Pi is quite literate when it comes to its mathematics director Darren Aronofsky and star Sean Gullette write a series of mesmerizing voiceover monologues that wield literate lectures on chaos theory, Fibonacci numbers, Go, game theory and Archimedes. The films conceptual juggle of chaos theory, Cabbala and Godels Theorem starts to reach into that scary territory that quantum physics sometimes touches the ability to give a grandiose glimpse beneath reality that makes this world seem a only pale shadow of a greater reality.
Where another film might start to reach for heavenly choruses and cliché images of communion with true understanding, Pi contrarily goes the opposite way. It is shot in glisteningly beautiful and raw black-and-white where Darren Aronofskys sharp cutting and focus in closeup and densely crowded detail evokes a genuine claustrophobic tension. If there are films that one might compare Pi to, the nearest that one might get is the claustrophobic weirdness of David Lynchs Eraserhead (1977) or the paranoiac dis-ease of the Coen Brothers Barton Fink (1991). Seen cinematically, even on video, Pi is like sitting through the visual equivalent of a migraine headache interspersed with flashes of transcendent meaning.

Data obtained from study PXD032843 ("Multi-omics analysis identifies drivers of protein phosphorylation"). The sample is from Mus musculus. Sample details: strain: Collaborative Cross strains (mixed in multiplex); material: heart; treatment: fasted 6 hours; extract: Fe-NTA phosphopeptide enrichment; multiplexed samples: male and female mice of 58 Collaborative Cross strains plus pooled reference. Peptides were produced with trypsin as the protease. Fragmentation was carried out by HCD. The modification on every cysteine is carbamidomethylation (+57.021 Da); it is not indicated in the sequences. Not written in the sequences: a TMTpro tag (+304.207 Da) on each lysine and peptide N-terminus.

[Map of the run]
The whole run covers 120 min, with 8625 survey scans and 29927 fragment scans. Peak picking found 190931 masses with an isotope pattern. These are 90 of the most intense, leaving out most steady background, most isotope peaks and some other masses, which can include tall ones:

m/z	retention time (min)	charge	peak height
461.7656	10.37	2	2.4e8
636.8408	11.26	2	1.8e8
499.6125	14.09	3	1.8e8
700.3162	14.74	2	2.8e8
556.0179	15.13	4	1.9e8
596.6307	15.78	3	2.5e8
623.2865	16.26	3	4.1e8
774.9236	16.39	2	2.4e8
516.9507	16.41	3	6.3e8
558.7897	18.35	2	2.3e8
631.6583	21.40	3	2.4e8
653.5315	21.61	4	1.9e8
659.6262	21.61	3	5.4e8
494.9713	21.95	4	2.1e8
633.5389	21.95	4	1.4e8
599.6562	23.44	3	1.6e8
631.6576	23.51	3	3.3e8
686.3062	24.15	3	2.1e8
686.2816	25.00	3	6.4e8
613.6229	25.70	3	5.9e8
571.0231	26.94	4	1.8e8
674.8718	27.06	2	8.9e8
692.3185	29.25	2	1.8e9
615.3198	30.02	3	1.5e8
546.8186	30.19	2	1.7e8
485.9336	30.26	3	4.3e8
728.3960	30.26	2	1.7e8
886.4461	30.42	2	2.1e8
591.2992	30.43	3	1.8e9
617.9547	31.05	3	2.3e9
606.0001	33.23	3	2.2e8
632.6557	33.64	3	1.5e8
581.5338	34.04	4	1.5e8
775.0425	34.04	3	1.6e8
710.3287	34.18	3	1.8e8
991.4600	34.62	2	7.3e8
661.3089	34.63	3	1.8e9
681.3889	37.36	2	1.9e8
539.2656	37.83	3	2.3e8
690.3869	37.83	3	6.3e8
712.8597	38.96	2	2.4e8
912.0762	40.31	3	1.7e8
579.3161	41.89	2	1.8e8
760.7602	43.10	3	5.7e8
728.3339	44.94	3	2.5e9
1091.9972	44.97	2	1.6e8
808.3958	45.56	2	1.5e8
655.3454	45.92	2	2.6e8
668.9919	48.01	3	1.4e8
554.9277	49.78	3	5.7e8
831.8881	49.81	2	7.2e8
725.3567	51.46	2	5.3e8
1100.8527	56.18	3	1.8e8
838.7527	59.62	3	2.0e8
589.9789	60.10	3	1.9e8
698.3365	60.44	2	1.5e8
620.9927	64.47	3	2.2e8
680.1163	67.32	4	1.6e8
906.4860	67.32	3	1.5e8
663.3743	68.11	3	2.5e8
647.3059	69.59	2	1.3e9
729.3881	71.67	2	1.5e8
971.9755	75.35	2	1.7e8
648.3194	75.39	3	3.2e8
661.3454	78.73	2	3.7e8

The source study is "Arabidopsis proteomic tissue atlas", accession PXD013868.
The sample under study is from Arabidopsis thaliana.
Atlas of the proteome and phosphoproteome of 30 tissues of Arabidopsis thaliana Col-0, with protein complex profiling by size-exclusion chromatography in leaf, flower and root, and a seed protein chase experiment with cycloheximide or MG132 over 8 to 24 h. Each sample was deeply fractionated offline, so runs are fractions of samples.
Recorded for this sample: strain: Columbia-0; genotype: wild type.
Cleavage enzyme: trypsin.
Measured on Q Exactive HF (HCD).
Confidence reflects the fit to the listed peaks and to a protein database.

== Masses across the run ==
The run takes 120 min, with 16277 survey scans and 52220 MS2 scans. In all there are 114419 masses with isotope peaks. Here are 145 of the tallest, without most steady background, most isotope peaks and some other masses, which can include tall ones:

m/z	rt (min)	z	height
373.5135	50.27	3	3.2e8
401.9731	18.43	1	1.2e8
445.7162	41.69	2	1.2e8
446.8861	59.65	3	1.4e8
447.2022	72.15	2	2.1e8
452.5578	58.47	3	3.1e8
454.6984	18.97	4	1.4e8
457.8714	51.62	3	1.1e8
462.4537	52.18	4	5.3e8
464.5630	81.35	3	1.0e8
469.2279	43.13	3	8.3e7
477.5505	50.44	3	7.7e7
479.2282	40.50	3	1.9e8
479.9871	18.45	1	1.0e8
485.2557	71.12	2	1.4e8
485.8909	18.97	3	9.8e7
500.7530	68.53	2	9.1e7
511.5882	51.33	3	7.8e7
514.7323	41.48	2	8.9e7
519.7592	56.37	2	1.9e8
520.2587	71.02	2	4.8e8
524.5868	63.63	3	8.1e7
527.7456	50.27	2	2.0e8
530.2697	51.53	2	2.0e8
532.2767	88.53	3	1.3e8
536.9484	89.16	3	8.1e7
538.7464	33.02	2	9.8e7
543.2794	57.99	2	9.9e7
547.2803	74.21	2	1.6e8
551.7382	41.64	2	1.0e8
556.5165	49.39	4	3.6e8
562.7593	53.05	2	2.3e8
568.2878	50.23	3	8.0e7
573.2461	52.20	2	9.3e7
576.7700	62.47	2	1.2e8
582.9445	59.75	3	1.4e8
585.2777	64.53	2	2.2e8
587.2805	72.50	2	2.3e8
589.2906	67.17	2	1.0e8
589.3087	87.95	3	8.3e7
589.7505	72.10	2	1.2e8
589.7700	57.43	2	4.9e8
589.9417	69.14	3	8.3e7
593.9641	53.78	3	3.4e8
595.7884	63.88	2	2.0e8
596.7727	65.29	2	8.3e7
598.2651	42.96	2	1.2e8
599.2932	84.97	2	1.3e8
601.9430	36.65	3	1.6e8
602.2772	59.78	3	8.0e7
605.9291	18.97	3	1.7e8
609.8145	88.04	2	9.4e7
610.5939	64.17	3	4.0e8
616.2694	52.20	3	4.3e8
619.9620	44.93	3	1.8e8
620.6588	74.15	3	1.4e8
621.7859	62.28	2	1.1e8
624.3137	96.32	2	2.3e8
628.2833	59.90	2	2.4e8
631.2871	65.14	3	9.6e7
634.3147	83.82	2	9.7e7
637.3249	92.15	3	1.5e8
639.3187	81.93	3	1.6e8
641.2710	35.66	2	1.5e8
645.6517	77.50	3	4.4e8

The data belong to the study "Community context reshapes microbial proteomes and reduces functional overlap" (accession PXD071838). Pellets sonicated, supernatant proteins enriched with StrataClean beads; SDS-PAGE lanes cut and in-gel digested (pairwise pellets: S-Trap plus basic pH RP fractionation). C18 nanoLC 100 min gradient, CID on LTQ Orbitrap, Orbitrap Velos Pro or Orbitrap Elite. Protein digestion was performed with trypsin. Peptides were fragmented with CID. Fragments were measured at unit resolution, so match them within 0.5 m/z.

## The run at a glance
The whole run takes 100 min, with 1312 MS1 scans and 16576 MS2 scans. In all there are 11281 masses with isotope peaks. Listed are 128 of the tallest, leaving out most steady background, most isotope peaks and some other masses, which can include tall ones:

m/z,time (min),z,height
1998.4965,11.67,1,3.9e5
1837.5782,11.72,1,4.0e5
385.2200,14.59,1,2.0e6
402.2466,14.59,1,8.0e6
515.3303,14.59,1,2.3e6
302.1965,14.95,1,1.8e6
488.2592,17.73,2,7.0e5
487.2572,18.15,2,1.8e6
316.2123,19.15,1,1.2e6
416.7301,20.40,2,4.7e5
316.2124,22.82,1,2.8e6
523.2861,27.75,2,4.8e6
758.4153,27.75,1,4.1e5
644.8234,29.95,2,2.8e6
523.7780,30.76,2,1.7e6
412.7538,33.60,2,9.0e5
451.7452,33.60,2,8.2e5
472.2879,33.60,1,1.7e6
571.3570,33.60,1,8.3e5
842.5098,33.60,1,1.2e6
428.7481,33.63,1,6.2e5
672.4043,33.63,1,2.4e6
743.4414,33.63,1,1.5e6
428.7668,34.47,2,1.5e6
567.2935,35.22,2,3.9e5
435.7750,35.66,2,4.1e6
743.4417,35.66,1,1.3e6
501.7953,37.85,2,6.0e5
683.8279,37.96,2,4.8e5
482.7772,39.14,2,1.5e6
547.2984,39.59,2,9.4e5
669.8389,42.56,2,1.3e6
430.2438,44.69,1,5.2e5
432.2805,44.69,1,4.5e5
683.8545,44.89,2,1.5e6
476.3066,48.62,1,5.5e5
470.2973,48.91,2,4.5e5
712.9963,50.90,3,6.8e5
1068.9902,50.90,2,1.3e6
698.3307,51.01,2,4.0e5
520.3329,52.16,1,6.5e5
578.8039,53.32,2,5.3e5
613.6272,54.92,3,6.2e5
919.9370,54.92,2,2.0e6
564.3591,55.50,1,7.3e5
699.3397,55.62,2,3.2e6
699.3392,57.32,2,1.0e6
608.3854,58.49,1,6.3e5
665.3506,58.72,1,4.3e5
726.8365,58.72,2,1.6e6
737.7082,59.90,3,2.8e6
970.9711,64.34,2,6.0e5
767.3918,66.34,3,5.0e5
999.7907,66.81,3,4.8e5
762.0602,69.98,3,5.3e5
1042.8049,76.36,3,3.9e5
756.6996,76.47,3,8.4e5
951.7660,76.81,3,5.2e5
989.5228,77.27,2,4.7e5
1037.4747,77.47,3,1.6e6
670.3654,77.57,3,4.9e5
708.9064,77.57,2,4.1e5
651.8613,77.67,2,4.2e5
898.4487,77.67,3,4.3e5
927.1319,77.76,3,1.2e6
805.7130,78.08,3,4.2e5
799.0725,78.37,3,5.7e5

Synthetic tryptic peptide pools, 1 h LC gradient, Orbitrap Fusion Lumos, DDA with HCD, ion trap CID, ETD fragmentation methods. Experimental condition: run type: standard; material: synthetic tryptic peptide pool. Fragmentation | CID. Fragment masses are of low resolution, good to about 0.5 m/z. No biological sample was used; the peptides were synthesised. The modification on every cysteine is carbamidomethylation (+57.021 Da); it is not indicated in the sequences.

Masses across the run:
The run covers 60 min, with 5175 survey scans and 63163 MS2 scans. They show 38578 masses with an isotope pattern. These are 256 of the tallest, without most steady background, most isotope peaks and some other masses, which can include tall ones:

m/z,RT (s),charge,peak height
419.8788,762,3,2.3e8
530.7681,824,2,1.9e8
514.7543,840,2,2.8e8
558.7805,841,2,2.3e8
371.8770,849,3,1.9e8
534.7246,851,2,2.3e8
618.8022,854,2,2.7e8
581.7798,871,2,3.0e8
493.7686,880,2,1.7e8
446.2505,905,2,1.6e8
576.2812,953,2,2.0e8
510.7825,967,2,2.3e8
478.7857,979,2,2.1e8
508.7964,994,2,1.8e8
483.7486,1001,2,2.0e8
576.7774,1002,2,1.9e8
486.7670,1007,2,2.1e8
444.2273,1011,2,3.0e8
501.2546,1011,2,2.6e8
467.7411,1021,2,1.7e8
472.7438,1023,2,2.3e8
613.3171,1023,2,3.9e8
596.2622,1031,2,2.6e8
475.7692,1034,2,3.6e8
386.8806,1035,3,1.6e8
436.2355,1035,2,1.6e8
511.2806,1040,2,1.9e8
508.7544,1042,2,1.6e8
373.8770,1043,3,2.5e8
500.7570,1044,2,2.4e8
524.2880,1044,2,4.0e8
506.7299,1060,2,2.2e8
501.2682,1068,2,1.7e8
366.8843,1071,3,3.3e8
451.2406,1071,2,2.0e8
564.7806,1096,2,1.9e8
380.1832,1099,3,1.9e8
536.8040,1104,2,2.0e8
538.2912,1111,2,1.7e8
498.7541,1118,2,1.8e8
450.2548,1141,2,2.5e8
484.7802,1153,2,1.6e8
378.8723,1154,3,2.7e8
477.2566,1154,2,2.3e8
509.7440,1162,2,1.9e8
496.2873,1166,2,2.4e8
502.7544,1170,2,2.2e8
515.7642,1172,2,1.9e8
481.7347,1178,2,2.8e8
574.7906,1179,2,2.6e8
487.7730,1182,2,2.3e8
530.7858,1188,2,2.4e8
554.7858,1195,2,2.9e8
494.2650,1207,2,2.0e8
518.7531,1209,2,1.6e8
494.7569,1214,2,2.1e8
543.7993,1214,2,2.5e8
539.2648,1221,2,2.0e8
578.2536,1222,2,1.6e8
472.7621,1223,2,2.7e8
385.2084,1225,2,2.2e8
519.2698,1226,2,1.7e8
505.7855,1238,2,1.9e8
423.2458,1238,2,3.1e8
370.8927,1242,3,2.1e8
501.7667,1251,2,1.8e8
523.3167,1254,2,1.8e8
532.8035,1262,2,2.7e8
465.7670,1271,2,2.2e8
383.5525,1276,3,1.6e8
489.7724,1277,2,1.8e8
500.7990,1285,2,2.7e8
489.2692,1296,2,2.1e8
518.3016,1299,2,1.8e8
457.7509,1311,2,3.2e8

Expectedly in a film such as this, transcendent breakthrough into greater understanding is something that is ultimately denied one. Running throughout the film is the metaphor of the myth of Icarus with the hero telling the story of how Icarus stared into the sun despite cautions not to and the film ends with Sean Gullettes fall from greater understanding and being found in a state of blissful ignorance, unable to mathematically compute any longer. In this respect, Pi is not that far removed from mad scientist films of the 1930s and 40s in the end assumption that the greater knowledge of the secrets of the universe is something that mankind is better off not knowing.
Director Darren Aronofsky next made the excellent drug addiction film Requiem for a Dream (2000); the mystical science-fiction film The Fountain (2006) about the quest for immortality, which also reaches for transcendent meaning; the critically acclaimed and award winning hits of The Wrestler (2008); Black Swan (2010); controversial adaptation of the Biblical Noah (2014); and the surreal horror film Mother! (2017). Aronofsky also co-wrote and co-produced David Twohys haunted submarine drama Below (2002).